Racket Graphical Interface Toolkit – 5


Un altro post descrittivo, continuando da qui; oggi sono qui: [doc]/gui/windowing-overview.html#(part._new-containers).

Definire nuovi tipi di containers

Although nested horizontal and vertical containers can express most layout patterns, a programmer can define a new type of container with an explicit layout procedure. A programmer defines a new type of container by deriving a class from panel% or pane% and overriding the container-size and place-children methods. The container-size method takes a list of size specifications for each child and returns two values: the minimum width and height of the container. The place-children method takes the container’s size and a list of size specifications for each child, and returns a list of sizes and placements (in parallel to the original list).

An input size specification is a list of four values:

  • the child’s minimum width;
  • the child’s minimum height;
  • the child’s horizontal stretchability (#t means stretchable, #f means not stretchable); and
  • the child’s vertical stretchability.

For place-children, an output position and size specification is a list of four values:

  • the child’s new horizontal position (relative to the parent);
  • the child’s new vertical position;
  • the child’s new actual width;
  • the child’s new actual height.

The widths and heights for both the input and output include the children’s margins. The returned position for each child is automatically incremented to account for the child’s margin in placing the control.

Pronto a passare al prossimo argomento: [doc]/gui/windowing-overview.html#(part._mouseandkey).

Eventi da mouse e tastiera

Whenever the user moves the mouse, clicks or releases a mouse button, or presses a key on the keyboard, an event is generated for some window. The window that receives the event depends on the current state of the graphic display:

  • The receiving window of a mouse event is usually the window under the cursor when the mouse is moved or clicked. If the mouse is over a child window, the child window receives the event rather than its parent.
    When the user clicks in a window, the window “grabs” the mouse, so that all mouse events go to that window until the mouse button is released (regardless of the location of the cursor). As a result, a user can click on a scrollbar thumb and drag it without keeping the cursor strictly inside the scrollbar control.
    A mouse button-release event is normally generated for each mouse button-down event, but a button-release event might get dropped. For example, a modal dialog might appear and take over the mouse. More generally, any kind of mouse event can get dropped in principle, so avoid algorithms that depend on precise mouse-event sequences. For example, a mouse tracking handler should reset the tracking state when it receives an event other than a dragging event.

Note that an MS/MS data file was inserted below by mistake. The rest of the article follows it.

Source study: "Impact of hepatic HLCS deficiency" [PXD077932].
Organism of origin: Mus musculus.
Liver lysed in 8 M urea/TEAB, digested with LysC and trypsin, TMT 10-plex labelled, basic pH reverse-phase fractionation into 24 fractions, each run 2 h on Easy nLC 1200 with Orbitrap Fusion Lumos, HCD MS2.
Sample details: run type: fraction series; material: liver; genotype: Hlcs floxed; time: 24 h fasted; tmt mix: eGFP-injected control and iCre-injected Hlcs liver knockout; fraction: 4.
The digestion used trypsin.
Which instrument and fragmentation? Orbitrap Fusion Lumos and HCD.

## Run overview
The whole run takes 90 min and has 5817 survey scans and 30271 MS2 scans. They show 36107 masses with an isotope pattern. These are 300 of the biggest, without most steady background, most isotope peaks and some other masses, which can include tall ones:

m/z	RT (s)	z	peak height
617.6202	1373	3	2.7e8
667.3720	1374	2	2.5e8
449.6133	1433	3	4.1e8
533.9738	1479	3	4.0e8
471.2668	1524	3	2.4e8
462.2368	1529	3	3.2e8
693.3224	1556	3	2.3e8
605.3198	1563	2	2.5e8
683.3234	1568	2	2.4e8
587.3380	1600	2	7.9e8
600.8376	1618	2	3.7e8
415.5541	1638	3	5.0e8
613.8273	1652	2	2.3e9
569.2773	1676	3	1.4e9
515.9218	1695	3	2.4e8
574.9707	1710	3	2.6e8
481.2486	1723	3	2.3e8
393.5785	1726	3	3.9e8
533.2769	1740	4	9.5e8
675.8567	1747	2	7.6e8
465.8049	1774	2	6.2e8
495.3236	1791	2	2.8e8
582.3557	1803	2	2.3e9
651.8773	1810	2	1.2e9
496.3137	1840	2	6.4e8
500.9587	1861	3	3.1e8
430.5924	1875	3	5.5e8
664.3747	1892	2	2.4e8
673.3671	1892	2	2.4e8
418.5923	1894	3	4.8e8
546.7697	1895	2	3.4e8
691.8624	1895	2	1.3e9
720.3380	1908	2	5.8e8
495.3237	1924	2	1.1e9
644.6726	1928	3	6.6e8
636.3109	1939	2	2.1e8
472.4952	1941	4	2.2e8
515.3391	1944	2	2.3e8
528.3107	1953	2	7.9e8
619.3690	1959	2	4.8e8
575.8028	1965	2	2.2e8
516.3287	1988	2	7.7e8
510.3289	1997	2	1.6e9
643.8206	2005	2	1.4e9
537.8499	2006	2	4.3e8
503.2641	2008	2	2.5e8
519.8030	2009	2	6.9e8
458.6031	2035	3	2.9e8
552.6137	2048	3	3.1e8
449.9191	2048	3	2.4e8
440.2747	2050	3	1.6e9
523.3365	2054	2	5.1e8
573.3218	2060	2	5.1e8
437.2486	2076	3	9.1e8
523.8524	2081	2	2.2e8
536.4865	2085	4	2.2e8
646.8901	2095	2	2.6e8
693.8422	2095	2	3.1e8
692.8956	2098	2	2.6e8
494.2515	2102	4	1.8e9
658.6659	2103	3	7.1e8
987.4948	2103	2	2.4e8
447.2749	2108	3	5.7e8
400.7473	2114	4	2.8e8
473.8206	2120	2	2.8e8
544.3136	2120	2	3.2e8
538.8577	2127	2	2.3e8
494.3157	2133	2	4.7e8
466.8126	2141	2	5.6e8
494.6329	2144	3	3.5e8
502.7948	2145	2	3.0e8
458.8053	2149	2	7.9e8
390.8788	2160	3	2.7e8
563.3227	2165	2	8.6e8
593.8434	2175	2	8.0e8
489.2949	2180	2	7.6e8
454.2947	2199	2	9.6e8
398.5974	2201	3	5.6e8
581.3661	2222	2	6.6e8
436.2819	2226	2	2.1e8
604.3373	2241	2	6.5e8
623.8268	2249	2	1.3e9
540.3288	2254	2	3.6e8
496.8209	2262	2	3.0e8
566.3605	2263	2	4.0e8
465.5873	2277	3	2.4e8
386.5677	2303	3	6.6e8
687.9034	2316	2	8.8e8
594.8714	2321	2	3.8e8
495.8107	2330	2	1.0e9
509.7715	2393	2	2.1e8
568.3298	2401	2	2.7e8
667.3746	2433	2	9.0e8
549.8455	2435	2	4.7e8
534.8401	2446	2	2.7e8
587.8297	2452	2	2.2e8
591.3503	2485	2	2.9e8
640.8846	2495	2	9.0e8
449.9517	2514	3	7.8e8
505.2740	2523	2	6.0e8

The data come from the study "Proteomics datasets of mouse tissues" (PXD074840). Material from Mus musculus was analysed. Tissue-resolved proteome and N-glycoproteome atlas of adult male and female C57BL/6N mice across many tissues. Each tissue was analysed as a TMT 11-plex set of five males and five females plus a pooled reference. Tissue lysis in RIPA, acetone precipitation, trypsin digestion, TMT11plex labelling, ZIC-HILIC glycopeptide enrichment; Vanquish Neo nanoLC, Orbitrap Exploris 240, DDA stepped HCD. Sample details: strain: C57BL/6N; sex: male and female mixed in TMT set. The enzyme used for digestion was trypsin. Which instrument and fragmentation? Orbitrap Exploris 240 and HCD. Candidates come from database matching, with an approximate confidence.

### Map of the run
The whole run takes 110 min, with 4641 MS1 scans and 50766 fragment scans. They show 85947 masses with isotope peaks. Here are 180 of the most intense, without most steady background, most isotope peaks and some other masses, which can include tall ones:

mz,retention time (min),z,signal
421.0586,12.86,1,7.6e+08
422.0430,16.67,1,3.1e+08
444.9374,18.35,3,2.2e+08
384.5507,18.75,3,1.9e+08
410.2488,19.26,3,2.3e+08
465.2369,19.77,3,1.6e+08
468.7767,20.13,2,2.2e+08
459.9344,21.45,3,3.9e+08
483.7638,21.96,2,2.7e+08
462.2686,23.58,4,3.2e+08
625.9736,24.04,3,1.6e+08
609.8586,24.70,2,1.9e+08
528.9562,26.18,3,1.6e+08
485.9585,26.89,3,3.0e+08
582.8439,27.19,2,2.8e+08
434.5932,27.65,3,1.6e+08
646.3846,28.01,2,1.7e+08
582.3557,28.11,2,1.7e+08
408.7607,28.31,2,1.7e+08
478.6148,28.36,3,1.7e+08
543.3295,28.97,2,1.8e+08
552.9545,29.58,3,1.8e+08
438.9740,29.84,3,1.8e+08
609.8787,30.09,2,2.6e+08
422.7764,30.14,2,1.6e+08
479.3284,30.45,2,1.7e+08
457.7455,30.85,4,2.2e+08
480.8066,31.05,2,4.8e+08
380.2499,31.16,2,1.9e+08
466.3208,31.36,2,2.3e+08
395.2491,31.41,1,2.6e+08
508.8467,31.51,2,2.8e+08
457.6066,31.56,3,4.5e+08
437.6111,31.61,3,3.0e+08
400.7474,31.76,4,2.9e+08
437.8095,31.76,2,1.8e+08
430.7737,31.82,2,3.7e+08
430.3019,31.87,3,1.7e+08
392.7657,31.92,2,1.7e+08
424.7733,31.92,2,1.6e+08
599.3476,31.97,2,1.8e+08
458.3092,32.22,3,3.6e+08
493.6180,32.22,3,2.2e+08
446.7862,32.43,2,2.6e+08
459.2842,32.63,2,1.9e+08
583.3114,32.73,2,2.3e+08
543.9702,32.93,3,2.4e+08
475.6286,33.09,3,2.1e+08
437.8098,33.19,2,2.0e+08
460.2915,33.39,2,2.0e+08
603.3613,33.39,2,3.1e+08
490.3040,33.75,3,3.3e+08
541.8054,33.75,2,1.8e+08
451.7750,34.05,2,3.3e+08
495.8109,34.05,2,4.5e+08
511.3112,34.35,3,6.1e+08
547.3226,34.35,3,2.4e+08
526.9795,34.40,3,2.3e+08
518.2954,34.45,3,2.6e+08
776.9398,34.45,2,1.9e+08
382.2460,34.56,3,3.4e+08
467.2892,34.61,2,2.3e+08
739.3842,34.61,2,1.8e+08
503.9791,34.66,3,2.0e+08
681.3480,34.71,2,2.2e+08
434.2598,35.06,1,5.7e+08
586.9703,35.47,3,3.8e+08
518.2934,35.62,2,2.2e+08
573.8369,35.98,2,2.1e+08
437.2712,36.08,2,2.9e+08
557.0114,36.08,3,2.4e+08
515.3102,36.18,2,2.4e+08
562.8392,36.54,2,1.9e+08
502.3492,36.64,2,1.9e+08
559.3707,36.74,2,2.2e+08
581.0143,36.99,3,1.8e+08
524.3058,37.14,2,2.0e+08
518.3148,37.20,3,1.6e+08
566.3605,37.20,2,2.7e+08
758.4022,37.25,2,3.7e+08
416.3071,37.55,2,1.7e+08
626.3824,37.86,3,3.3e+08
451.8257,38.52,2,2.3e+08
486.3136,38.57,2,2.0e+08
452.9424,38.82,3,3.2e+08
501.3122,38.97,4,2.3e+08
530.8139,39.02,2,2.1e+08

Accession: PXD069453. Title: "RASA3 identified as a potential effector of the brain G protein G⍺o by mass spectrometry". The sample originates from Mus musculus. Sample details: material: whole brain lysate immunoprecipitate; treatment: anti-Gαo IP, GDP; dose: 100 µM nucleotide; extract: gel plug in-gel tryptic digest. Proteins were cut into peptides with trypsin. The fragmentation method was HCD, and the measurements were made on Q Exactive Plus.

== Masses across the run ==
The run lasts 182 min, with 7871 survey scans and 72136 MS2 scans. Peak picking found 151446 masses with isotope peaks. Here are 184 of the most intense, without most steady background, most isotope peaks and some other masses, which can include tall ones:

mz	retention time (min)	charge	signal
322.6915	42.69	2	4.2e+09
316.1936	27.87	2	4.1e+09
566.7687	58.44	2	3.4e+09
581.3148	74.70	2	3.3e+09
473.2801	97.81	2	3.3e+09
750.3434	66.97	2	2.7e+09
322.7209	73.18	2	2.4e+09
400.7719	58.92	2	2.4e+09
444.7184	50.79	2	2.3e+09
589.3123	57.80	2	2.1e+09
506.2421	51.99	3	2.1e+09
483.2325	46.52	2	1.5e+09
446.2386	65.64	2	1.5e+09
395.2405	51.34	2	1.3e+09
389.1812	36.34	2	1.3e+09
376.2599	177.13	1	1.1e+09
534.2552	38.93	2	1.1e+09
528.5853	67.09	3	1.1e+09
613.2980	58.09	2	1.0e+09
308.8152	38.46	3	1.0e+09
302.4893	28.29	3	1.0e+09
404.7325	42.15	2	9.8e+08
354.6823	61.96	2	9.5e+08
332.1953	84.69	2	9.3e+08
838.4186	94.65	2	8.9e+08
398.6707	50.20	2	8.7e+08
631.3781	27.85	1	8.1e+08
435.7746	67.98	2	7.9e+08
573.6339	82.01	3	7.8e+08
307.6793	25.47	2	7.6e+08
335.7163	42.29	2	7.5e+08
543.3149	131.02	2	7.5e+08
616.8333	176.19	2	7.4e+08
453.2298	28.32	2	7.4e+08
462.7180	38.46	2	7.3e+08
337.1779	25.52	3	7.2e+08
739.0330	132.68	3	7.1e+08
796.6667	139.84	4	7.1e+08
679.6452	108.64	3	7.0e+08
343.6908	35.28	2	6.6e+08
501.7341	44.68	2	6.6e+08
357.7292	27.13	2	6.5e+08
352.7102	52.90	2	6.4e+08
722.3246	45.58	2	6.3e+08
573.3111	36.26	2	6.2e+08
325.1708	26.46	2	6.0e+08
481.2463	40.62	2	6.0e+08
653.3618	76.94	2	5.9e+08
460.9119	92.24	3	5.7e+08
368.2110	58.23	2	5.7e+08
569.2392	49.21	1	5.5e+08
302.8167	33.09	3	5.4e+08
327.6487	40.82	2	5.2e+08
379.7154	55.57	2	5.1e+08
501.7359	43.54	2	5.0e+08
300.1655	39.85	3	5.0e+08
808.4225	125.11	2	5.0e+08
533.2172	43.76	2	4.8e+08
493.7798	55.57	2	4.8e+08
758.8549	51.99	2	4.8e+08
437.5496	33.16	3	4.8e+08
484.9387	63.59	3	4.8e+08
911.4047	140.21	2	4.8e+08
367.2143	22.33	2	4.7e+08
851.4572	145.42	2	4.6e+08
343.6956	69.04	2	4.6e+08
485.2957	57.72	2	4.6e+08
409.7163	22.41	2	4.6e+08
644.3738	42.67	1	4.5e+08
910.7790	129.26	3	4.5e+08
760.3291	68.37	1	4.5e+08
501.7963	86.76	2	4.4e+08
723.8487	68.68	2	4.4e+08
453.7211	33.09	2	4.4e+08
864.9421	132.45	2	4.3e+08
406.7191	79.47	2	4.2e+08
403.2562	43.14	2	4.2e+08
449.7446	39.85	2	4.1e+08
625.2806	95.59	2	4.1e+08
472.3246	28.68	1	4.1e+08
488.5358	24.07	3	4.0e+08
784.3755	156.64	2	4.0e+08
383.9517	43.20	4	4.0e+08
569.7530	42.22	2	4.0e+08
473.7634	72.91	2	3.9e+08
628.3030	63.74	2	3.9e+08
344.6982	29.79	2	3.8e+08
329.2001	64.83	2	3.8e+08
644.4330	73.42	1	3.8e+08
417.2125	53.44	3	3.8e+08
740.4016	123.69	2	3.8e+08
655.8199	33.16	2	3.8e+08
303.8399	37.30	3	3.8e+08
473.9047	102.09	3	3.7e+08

• The receiving window of a keyboard event is the window that owns the keyboard focus at the time of the event. Only one window owns the focus at any time, and focus ownership is typically displayed by a window in some manner. For example, a text field control shows focus ownership by displaying a blinking caret.
    Within a top-level window, only certain kinds of subwindows can have the focus, depending on the conventions of the platform. Furthermore, the subwindow that initially owns the focus is platform-specific. A user can moves the focus in various ways, usually by clicking the target window. A program can use the focus method to move the focus to a subwindow or to set the initial focus.
    A 'wheel-up or 'wheel-down event may be sent to a window other than the one with the keyboard focus, depending on how the operating system handles wheel events.
    A key-press event may correspond to either an actual key press or an auto-key repeat. Multiple key-press events without intervening key-release events normally indicate an auto-key. Like any input event, however, key-release events sometimes get dropped (e.g., due to the appearance of a modal dialog).

Controls, such as buttons and list boxes, handle keyboard and mouse events automatically, eventually invoking the callback procedure that was provided when the control was created. A canvas propagates mouse and keyboard events to its on-event and on-char methods, respectively.

A mouse and keyboard event is delivered in a special way to its window. Each ancestor of the receiving window gets a chance to intercept the event through the on-subwindow-event and on-subwindow-char methods. See the method descriptions for more information.

The default on-subwindow-char method for a top-level window intercepts keyboard events to detect menu-shortcut events and focus-navigation events. See on-subwindow-char in frame% and on-subwindow-char in dialog% for details. Certain OS-specific key combinations are captured at a low level, and cannot be overridden. For example, on Windows and Unix, pressing and releasing Alt always moves the keyboard focus to the menu bar. Similarly, Alt-Tab switches to a different application on Windows. (Alt-Space invokes the system menu on Windows, but this shortcut is implemented by on-system-menu-char, which is called by on-subwindow-char in frame% and on-subwindow-char in dialog%.)

Yep, un altro post descrittivo, tutto copiato. E mi sa che continua ancora un po’ 🙄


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